Every Christmas my uncle gave me shampoo. My brothers got cash
Family Fortunes: Mam always rose to the occasion. Christmas will not be the same
Around the table for another family Christmas
The Christmas Eve party started 50 years ago when my older brothers didn’t want to rise early on Christmas Day. It started at 5.15pm and ended at 8.30pm, with at least one latecomer inevitable.
My own husband, referred to by my mother as “Poor Phil”, arrived after work at 7pm and sat in solitary comfort in the dining room. Stuffing himself, keeping away from the bedlam.
Christmas Eve afternoon I would arrive to stone the cherries for the fruit salad and I can still smell the glazed ham and turkey stuffing and hear the beautiful CD of Christmas hymns.
The meal was a feast of a chicken or fish and turkey and desserts of trifle, fruit salad and chocolate log. At least 16 adults and endless kids and babies would be fed. People from outside the family were invited to their horror or pleasure. Among them were widowed mothers of daughters in law, the childless couple who always had tears in their eyes at the present giving and an elderly single lady who played bridge with Mam and always drank copious amounts of wine before being carted home.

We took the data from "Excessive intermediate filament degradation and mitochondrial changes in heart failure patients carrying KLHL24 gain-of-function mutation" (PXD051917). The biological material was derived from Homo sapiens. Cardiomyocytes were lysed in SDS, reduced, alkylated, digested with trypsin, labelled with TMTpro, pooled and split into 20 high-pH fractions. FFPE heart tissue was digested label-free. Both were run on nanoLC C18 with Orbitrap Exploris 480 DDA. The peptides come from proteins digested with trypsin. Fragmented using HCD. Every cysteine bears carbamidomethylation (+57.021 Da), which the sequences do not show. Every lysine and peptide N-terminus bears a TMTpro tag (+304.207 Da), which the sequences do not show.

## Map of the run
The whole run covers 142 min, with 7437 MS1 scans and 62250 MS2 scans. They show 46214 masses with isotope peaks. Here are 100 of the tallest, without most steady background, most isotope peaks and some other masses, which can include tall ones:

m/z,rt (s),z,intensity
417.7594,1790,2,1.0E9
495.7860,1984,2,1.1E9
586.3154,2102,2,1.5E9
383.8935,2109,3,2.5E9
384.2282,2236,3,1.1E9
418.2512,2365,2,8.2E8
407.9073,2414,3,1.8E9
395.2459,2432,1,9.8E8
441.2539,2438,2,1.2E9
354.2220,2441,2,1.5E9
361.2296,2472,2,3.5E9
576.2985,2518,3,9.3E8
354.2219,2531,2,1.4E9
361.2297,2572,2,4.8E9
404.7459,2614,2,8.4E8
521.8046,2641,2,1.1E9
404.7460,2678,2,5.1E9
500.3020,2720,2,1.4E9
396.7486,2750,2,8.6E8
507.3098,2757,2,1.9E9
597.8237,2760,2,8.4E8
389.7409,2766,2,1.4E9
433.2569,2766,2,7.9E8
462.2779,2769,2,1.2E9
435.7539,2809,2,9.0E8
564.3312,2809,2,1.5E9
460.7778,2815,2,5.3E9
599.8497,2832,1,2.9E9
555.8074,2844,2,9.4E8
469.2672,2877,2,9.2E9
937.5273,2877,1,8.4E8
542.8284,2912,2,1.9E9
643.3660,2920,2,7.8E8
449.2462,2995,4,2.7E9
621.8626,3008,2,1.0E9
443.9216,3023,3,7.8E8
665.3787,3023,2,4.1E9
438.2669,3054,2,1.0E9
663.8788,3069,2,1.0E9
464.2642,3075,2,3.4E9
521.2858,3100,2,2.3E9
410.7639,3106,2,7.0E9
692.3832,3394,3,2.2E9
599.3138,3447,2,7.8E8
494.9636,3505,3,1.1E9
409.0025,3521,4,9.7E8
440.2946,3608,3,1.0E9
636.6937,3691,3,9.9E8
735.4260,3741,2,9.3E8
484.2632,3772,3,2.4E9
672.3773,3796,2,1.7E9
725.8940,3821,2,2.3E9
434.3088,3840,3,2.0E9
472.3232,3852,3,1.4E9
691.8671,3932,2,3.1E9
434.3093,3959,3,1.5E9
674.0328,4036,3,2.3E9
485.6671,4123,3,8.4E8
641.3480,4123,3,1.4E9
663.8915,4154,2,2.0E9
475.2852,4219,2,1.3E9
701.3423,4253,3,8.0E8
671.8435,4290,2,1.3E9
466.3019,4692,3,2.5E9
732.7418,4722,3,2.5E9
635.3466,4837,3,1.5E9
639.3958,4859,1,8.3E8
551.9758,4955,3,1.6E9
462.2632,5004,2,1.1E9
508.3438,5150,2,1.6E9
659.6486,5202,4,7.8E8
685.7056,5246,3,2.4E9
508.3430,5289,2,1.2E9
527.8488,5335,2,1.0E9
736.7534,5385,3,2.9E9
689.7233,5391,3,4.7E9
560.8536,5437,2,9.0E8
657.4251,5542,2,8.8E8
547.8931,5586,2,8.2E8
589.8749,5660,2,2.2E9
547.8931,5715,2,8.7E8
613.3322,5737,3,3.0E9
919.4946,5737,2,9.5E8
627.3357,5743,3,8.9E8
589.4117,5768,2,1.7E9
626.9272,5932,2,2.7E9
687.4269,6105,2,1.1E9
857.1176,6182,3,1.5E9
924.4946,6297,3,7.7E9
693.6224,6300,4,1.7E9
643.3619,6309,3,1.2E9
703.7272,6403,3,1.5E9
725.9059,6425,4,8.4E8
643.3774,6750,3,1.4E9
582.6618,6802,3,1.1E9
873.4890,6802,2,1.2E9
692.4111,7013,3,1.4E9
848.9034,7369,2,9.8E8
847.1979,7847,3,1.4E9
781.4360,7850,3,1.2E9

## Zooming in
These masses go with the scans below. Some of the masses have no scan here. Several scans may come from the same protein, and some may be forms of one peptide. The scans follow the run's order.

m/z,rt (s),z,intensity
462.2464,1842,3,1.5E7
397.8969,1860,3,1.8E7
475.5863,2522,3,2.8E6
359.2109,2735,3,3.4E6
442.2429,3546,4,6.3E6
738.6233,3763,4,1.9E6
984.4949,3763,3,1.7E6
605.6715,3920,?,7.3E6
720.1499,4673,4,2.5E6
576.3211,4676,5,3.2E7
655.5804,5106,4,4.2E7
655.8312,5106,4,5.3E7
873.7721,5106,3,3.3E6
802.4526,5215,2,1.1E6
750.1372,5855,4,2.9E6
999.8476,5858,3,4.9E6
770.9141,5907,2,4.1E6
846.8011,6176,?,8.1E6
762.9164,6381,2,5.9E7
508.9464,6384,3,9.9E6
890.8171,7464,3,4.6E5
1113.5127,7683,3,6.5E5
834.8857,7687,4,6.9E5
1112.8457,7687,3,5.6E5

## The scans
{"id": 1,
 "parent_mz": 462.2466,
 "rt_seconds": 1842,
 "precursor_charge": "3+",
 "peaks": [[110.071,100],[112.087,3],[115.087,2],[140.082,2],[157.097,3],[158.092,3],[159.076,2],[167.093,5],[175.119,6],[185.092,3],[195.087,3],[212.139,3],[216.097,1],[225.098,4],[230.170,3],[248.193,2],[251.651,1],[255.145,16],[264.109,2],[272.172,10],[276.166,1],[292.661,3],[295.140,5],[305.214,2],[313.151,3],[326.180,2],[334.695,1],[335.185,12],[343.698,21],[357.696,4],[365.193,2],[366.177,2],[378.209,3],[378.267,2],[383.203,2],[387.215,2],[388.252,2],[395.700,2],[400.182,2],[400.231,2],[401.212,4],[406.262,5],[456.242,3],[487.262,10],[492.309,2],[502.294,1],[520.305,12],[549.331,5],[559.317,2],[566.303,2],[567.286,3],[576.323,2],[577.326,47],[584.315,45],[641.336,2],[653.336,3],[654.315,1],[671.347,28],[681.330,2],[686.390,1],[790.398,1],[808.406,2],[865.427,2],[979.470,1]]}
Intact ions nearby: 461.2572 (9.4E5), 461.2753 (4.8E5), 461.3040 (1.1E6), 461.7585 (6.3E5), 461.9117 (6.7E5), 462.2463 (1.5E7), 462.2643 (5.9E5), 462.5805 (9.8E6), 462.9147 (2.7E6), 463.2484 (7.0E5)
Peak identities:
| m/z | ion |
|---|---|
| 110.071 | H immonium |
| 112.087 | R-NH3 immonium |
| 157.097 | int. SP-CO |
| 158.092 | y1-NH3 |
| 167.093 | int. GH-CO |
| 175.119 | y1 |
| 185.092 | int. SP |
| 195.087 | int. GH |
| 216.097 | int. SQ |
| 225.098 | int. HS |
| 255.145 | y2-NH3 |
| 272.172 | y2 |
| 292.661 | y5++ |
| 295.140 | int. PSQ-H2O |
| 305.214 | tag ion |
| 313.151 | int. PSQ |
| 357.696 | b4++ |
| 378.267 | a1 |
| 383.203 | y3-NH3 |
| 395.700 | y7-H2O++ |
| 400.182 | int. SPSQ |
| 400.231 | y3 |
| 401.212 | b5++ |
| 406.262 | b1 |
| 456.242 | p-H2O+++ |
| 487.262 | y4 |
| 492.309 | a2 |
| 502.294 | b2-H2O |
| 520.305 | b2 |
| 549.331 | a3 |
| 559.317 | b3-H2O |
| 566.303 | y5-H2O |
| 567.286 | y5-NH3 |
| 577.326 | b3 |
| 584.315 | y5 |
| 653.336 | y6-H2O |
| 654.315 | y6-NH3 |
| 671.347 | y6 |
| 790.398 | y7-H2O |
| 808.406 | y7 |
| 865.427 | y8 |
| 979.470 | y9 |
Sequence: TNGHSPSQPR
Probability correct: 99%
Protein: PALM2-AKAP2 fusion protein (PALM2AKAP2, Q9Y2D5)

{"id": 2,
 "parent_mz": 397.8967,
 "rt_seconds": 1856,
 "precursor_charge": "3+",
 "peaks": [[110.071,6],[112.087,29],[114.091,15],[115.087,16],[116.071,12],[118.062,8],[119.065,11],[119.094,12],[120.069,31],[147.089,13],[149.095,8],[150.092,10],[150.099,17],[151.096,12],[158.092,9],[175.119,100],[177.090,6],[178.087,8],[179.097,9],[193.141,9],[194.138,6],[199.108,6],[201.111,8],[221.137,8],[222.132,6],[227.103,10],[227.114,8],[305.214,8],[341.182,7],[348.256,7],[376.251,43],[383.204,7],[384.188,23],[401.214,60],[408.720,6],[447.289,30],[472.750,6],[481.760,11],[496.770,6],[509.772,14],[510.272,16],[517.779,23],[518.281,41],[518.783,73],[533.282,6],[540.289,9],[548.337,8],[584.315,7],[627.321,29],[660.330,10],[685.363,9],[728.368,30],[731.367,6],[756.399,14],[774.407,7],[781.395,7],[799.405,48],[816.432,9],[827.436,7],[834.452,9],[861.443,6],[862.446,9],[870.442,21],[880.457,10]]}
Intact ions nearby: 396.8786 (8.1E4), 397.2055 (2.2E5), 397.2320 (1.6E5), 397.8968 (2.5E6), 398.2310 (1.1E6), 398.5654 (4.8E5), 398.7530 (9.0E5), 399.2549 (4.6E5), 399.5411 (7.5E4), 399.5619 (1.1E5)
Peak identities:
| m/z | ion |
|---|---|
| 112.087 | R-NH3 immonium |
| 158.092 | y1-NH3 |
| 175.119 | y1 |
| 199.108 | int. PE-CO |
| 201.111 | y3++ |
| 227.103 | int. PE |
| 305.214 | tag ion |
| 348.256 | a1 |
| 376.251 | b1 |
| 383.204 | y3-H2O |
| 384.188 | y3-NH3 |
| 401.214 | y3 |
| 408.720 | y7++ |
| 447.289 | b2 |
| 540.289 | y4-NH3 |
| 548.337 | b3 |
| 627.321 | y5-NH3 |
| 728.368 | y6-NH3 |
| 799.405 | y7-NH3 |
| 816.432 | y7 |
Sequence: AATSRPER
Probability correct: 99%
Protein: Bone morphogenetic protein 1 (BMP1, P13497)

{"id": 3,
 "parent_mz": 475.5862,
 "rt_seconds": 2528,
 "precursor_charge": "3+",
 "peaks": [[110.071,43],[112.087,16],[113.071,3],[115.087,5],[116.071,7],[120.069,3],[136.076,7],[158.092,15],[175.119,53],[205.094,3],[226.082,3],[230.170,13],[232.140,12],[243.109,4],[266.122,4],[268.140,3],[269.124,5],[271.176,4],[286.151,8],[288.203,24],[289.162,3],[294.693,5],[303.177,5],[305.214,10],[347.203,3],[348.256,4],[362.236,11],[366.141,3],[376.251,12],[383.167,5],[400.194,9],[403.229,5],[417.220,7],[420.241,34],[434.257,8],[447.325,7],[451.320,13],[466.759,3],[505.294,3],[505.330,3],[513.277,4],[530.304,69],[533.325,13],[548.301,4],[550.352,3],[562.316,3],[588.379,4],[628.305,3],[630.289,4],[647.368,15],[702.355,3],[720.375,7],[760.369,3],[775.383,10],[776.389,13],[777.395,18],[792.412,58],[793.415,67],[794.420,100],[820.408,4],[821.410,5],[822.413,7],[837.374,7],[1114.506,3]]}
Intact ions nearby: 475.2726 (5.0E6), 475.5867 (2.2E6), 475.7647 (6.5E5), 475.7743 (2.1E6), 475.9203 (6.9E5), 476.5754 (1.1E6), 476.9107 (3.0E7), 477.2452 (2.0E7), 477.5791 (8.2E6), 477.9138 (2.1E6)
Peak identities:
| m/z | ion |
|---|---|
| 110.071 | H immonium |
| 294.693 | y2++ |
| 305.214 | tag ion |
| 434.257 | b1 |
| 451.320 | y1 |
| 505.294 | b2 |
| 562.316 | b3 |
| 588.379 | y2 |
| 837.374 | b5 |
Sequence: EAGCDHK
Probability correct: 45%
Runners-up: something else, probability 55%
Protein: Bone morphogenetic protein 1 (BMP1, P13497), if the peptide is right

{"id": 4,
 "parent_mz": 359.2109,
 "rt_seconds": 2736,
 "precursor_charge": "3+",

The pattern never varied: a toast on arrival with hearts in our mouths for the beautiful Waterford Crystal. No one will ever forget my sister-in-law dropping red wine on the pale pink carpet, with another sister-in-law insisting she would take the blame as it would be believed to have been her anyway.
Then the kids got their presents, and the black sack was filled with wrapping paper. Inevitably, batteries were forgotten and on one occasion my small niece locked herself in the bathroom, necessitating a rescue by my eldest nephew through a tiny window.
The kids were fed in the kitchen and left playing with their toys, while the adults feasted in the good dining room.
After dinner the adults’ present exchange took place, the highlight being the large sack of totally unsuitable presents from my father’s mother. As a 14-year-old I got a set of knives and my 17-year-old brother got an embroidered tray cover. A bottle of Johnson & Johnson No More Tears shampoo was given to me by my uncle, who worked there every year, while my brothers got cash.
There were sad Christmas Eves as well. One in particular when my sister-in- law was days from dying of leukaemia. But no matter what, my mother always rose to the occasion and catered for the multitudes. This account is meant as an appreciation of her for giving us these priceless memories. It was only six years ago, when she was 80, and after my father’s death that it was acknowledged it was too much. Christmas Eve will never be the same again.